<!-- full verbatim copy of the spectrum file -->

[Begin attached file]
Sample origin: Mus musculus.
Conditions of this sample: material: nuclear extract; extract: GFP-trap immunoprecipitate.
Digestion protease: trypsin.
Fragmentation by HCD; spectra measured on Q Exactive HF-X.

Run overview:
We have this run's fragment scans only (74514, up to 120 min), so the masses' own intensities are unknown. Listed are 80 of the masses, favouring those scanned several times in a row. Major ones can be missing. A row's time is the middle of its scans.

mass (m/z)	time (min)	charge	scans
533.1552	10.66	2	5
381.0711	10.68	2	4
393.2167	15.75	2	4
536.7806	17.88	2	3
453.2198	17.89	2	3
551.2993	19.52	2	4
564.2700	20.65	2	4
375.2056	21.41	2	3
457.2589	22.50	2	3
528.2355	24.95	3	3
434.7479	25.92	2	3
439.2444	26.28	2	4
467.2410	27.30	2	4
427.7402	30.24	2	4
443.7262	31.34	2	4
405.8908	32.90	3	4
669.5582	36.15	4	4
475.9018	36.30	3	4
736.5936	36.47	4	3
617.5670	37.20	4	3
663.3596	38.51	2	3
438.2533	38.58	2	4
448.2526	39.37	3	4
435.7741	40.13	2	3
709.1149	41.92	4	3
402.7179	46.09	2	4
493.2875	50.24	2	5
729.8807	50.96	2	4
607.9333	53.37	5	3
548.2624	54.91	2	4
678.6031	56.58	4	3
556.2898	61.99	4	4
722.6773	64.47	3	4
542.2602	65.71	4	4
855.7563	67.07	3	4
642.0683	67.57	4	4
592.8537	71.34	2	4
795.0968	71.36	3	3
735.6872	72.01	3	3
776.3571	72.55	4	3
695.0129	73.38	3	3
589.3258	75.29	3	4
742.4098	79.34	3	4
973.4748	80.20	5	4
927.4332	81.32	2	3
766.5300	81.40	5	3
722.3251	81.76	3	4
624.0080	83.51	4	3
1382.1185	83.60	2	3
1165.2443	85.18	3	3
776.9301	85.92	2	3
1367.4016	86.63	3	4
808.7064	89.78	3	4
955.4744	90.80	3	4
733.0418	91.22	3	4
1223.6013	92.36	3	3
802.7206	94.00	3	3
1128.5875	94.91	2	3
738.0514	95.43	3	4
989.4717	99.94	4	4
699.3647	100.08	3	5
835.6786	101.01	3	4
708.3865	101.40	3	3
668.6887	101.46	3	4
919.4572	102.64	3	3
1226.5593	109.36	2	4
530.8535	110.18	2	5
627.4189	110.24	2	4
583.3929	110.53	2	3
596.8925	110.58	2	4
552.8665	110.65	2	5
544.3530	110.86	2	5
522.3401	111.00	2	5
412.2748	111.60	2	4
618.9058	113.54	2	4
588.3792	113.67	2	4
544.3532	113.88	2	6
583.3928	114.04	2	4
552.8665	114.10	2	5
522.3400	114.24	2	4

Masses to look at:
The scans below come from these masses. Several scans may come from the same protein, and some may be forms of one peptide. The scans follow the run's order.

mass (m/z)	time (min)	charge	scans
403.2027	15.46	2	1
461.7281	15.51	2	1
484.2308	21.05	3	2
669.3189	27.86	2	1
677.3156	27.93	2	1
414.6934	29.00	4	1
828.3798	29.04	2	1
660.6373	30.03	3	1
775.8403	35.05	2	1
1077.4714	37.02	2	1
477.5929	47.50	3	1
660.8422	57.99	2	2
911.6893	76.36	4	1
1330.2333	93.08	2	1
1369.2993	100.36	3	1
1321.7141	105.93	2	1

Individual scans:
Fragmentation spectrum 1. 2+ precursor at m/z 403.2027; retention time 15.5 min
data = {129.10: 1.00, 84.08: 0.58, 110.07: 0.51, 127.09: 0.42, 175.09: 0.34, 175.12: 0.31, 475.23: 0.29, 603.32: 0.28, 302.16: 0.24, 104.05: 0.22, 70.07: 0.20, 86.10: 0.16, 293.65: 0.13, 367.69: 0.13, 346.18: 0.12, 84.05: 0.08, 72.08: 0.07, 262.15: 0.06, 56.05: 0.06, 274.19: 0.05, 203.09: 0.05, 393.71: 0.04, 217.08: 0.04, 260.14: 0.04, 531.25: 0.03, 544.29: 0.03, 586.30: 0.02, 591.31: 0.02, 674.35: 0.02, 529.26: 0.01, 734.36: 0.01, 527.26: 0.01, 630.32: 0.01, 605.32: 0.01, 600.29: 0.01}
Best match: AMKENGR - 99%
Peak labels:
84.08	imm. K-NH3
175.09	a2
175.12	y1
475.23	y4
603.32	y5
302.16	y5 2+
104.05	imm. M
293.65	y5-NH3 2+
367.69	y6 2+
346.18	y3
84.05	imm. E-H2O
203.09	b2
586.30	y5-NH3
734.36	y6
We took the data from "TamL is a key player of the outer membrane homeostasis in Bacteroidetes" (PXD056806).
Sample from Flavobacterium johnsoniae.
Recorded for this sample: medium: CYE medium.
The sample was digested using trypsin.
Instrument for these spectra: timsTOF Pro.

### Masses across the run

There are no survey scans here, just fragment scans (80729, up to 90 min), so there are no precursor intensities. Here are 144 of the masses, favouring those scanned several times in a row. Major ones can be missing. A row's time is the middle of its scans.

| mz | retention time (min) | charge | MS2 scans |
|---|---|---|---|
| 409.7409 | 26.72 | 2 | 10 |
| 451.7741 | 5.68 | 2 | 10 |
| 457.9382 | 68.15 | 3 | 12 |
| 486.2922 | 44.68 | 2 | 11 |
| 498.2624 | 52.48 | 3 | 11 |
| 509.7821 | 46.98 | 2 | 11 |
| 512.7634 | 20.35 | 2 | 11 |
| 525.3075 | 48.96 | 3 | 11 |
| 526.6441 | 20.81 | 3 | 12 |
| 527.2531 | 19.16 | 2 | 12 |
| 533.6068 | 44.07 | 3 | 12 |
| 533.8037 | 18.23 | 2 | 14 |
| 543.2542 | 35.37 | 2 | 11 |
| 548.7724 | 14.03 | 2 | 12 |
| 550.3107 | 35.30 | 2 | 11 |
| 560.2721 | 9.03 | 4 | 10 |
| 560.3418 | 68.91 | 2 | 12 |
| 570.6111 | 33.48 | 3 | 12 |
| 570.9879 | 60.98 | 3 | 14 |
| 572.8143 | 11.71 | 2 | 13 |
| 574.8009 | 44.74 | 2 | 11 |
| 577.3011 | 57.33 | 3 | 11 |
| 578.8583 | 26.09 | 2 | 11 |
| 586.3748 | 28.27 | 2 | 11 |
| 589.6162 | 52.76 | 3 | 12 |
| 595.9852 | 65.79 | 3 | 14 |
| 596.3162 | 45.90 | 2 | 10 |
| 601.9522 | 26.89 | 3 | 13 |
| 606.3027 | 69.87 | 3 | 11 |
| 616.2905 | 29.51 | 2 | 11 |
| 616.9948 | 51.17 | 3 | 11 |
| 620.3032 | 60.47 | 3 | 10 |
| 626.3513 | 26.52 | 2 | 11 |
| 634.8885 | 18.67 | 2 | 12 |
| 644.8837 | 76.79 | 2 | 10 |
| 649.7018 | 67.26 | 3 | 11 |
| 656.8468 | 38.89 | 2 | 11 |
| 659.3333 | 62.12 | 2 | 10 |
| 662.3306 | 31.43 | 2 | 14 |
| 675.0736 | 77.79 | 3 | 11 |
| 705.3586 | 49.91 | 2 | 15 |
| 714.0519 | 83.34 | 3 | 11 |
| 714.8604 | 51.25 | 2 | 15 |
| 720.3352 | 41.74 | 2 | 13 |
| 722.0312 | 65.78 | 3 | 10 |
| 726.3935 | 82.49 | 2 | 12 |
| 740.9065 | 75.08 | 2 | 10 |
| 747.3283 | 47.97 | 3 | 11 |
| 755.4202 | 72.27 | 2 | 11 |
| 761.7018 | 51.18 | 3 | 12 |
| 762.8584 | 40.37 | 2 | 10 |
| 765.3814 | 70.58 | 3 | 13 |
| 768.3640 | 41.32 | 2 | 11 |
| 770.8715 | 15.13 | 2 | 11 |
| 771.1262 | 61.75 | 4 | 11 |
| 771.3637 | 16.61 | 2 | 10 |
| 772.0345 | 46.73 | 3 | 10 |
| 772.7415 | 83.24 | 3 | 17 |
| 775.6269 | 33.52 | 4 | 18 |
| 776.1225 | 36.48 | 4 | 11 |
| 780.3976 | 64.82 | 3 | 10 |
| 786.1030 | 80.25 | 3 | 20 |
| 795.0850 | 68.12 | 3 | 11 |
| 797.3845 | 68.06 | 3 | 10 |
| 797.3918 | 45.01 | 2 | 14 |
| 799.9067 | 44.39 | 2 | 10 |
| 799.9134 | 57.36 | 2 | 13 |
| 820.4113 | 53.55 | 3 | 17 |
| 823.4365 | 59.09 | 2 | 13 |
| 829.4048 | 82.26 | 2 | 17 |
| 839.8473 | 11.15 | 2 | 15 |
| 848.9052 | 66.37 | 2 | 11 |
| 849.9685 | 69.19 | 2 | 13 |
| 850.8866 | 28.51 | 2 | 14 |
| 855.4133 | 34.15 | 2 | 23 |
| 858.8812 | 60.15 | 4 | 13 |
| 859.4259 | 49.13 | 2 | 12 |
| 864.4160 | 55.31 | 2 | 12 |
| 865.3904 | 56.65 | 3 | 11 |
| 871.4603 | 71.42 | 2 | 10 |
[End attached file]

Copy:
Sample origin: Mus musculus.
Conditions of this sample: material: nuclear extract; extract: GFP-trap immunoprecipitate.
Digestion protease: trypsin.
Fragmentation by HCD; spectra measured on Q Exactive HF-X.

Run overview:
We have this run's fragment scans only (74514, up to 120 min), so the masses' own intensities are unknown. Listed are 80 of the masses, favouring those scanned several times in a row. Major ones can be missing. A row's time is the middle of its scans.

mass (m/z)	time (min)	charge	scans
533.1552	10.66	2	5
381.0711	10.68	2	4
393.2167	15.75	2	4
536.7806	17.88	2	3
453.2198	17.89	2	3
551.2993	19.52	2	4
564.2700	20.65	2	4
375.2056	21.41	2	3
457.2589	22.50	2	3
528.2355	24.95	3	3
434.7479	25.92	2	3
439.2444	26.28	2	4
467.2410	27.30	2	4
427.7402	30.24	2	4
443.7262	31.34	2	4
405.8908	32.90	3	4
669.5582	36.15	4	4
475.9018	36.30	3	4
736.5936	36.47	4	3
617.5670	37.20	4	3
663.3596	38.51	2	3
438.2533	38.58	2	4
448.2526	39.37	3	4
435.7741	40.13	2	3
709.1149	41.92	4	3
402.7179	46.09	2	4
493.2875	50.24	2	5
729.8807	50.96	2	4
607.9333	53.37	5	3
548.2624	54.91	2	4
678.6031	56.58	4	3
556.2898	61.99	4	4
722.6773	64.47	3	4
542.2602	65.71	4	4
855.7563	67.07	3	4
642.0683	67.57	4	4
592.8537	71.34	2	4
795.0968	71.36	3	3
735.6872	72.01	3	3
776.3571	72.55	4	3
695.0129	73.38	3	3
589.3258	75.29	3	4
742.4098	79.34	3	4
973.4748	80.20	5	4
927.4332	81.32	2	3
766.5300	81.40	5	3
722.3251	81.76	3	4
624.0080	83.51	4	3
1382.1185	83.60	2	3
1165.2443	85.18	3	3
776.9301	85.92	2	3
1367.4016	86.63	3	4
808.7064	89.78	3	4
955.4744	90.80	3	4
733.0418	91.22	3	4
1223.6013	92.36	3	3
802.7206	94.00	3	3
1128.5875	94.91	2	3
738.0514	95.43	3	4
989.4717	99.94	4	4
699.3647	100.08	3	5
835.6786	101.01	3	4
708.3865	101.40	3	3
668.6887	101.46	3	4
919.4572	102.64	3	3
1226.5593	109.36	2	4
530.8535	110.18	2	5
627.4189	110.24	2	4
583.3929	110.53	2	3
596.8925	110.58	2	4
552.8665	110.65	2	5
544.3530	110.86	2	5
522.3401	111.00	2	5
412.2748	111.60	2	4
618.9058	113.54	2	4
588.3792	113.67	2	4
544.3532	113.88	2	6
583.3928	114.04	2	4
552.8665	114.10	2	5
522.3400	114.24	2	4

Masses to look at:
The scans below come from these masses. Several scans may come from the same protein, and some may be forms of one peptide. The scans follow the run's order.

mass (m/z)	time (min)	charge	scans
403.2027	15.46	2	1
461.7281	15.51	2	1
484.2308	21.05	3	2
669.3189	27.86	2	1
677.3156	27.93	2	1
414.6934	29.00	4	1
828.3798	29.04	2	1
660.6373	30.03	3	1
775.8403	35.05	2	1
1077.4714	37.02	2	1
477.5929	47.50	3	1
660.8422	57.99	2	2
911.6893	76.36	4	1
1330.2333	93.08	2	1
1369.2993	100.36	3	1
1321.7141	105.93	2	1

Individual scans:
Fragmentation spectrum 1. 2+ precursor at m/z 403.2027; retention time 15.5 min
data = {129.10: 1.00, 84.08: 0.58, 110.07: 0.51, 127.09: 0.42, 175.09: 0.34, 175.12: 0.31, 475.23: 0.29, 603.32: 0.28, 302.16: 0.24, 104.05: 0.22, 70.07: 0.20, 86.10: 0.16, 293.65: 0.13, 367.69: 0.13, 346.18: 0.12, 84.05: 0.08, 72.08: 0.07, 262.15: 0.06, 56.05: 0.06, 274.19: 0.05, 203.09: 0.05, 393.71: 0.04, 217.08: 0.04, 260.14: 0.04, 531.25: 0.03, 544.29: 0.03, 586.30: 0.02, 591.31: 0.02, 674.35: 0.02, 529.26: 0.01, 734.36: 0.01, 527.26: 0.01, 630.32: 0.01, 605.32: 0.01, 600.29: 0.01}
Best match: AMKENGR - 99%
Peak labels:
84.08	imm. K-NH3
175.09	a2
175.12	y1
475.23	y4
603.32	y5
302.16	y5 2+
104.05	imm. M
293.65	y5-NH3 2+
367.69	y6 2+
346.18	y3
84.05	imm. E-H2O
203.09	b2
586.30	y5-NH3
734.36	y6
We took the data from "TamL is a key player of the outer membrane homeostasis in Bacteroidetes" (PXD056806).
Sample from Flavobacterium johnsoniae.
Recorded for this sample: medium: CYE medium.
The sample was digested using trypsin.
Instrument for these spectra: timsTOF Pro.

### Masses across the run

There are no survey scans here, just fragment scans (80729, up to 90 min), so there are no precursor intensities. Here are 144 of the masses, favouring those scanned several times in a row. Major ones can be missing. A row's time is the middle of its scans.

| mz | retention time (min) | charge | MS2 scans |
|---|---|---|---|
| 409.7409 | 26.72 | 2 | 10 |
| 451.7741 | 5.68 | 2 | 10 |
| 457.9382 | 68.15 | 3 | 12 |
| 486.2922 | 44.68 | 2 | 11 |
| 498.2624 | 52.48 | 3 | 11 |
| 509.7821 | 46.98 | 2 | 11 |
| 512.7634 | 20.35 | 2 | 11 |
| 525.3075 | 48.96 | 3 | 11 |
| 526.6441 | 20.81 | 3 | 12 |
| 527.2531 | 19.16 | 2 | 12 |
| 533.6068 | 44.07 | 3 | 12 |
| 533.8037 | 18.23 | 2 | 14 |
| 543.2542 | 35.37 | 2 | 11 |
| 548.7724 | 14.03 | 2 | 12 |
| 550.3107 | 35.30 | 2 | 11 |
| 560.2721 | 9.03 | 4 | 10 |
| 560.3418 | 68.91 | 2 | 12 |
| 570.6111 | 33.48 | 3 | 12 |
| 570.9879 | 60.98 | 3 | 14 |
| 572.8143 | 11.71 | 2 | 13 |
| 574.8009 | 44.74 | 2 | 11 |
| 577.3011 | 57.33 | 3 | 11 |
| 578.8583 | 26.09 | 2 | 11 |
| 586.3748 | 28.27 | 2 | 11 |
| 589.6162 | 52.76 | 3 | 12 |
| 595.9852 | 65.79 | 3 | 14 |
| 596.3162 | 45.90 | 2 | 10 |
| 601.9522 | 26.89 | 3 | 13 |
| 606.3027 | 69.87 | 3 | 11 |
| 616.2905 | 29.51 | 2 | 11 |
| 616.9948 | 51.17 | 3 | 11 |
| 620.3032 | 60.47 | 3 | 10 |
| 626.3513 | 26.52 | 2 | 11 |
| 634.8885 | 18.67 | 2 | 12 |
| 644.8837 | 76.79 | 2 | 10 |
| 649.7018 | 67.26 | 3 | 11 |
| 656.8468 | 38.89 | 2 | 11 |
| 659.3333 | 62.12 | 2 | 10 |
| 662.3306 | 31.43 | 2 | 14 |
| 675.0736 | 77.79 | 3 | 11 |
| 705.3586 | 49.91 | 2 | 15 |
| 714.0519 | 83.34 | 3 | 11 |
| 714.8604 | 51.25 | 2 | 15 |
| 720.3352 | 41.74 | 2 | 13 |
| 722.0312 | 65.78 | 3 | 10 |
| 726.3935 | 82.49 | 2 | 12 |
| 740.9065 | 75.08 | 2 | 10 |
| 747.3283 | 47.97 | 3 | 11 |
| 755.4202 | 72.27 | 2 | 11 |
| 761.7018 | 51.18 | 3 | 12 |
| 762.8584 | 40.37 | 2 | 10 |
| 765.3814 | 70.58 | 3 | 13 |
| 768.3640 | 41.32 | 2 | 11 |
| 770.8715 | 15.13 | 2 | 11 |
| 771.1262 | 61.75 | 4 | 11 |
| 771.3637 | 16.61 | 2 | 10 |
| 772.0345 | 46.73 | 3 | 10 |
| 772.7415 | 83.24 | 3 | 17 |
| 775.6269 | 33.52 | 4 | 18 |
| 776.1225 | 36.48 | 4 | 11 |
| 780.3976 | 64.82 | 3 | 10 |
| 786.1030 | 80.25 | 3 | 20 |
| 795.0850 | 68.12 | 3 | 11 |
| 797.3845 | 68.06 | 3 | 10 |
| 797.3918 | 45.01 | 2 | 14 |
| 799.9067 | 44.39 | 2 | 10 |
| 799.9134 | 57.36 | 2 | 13 |
| 820.4113 | 53.55 | 3 | 17 |
| 823.4365 | 59.09 | 2 | 13 |
| 829.4048 | 82.26 | 2 | 17 |
| 839.8473 | 11.15 | 2 | 15 |
| 848.9052 | 66.37 | 2 | 11 |
| 849.9685 | 69.19 | 2 | 13 |
| 850.8866 | 28.51 | 2 | 14 |
| 855.4133 | 34.15 | 2 | 23 |
| 858.8812 | 60.15 | 4 | 13 |
| 859.4259 | 49.13 | 2 | 12 |
| 864.4160 | 55.31 | 2 | 12 |
| 865.3904 | 56.65 | 3 | 11 |
| 871.4603 | 71.42 | 2 | 10 |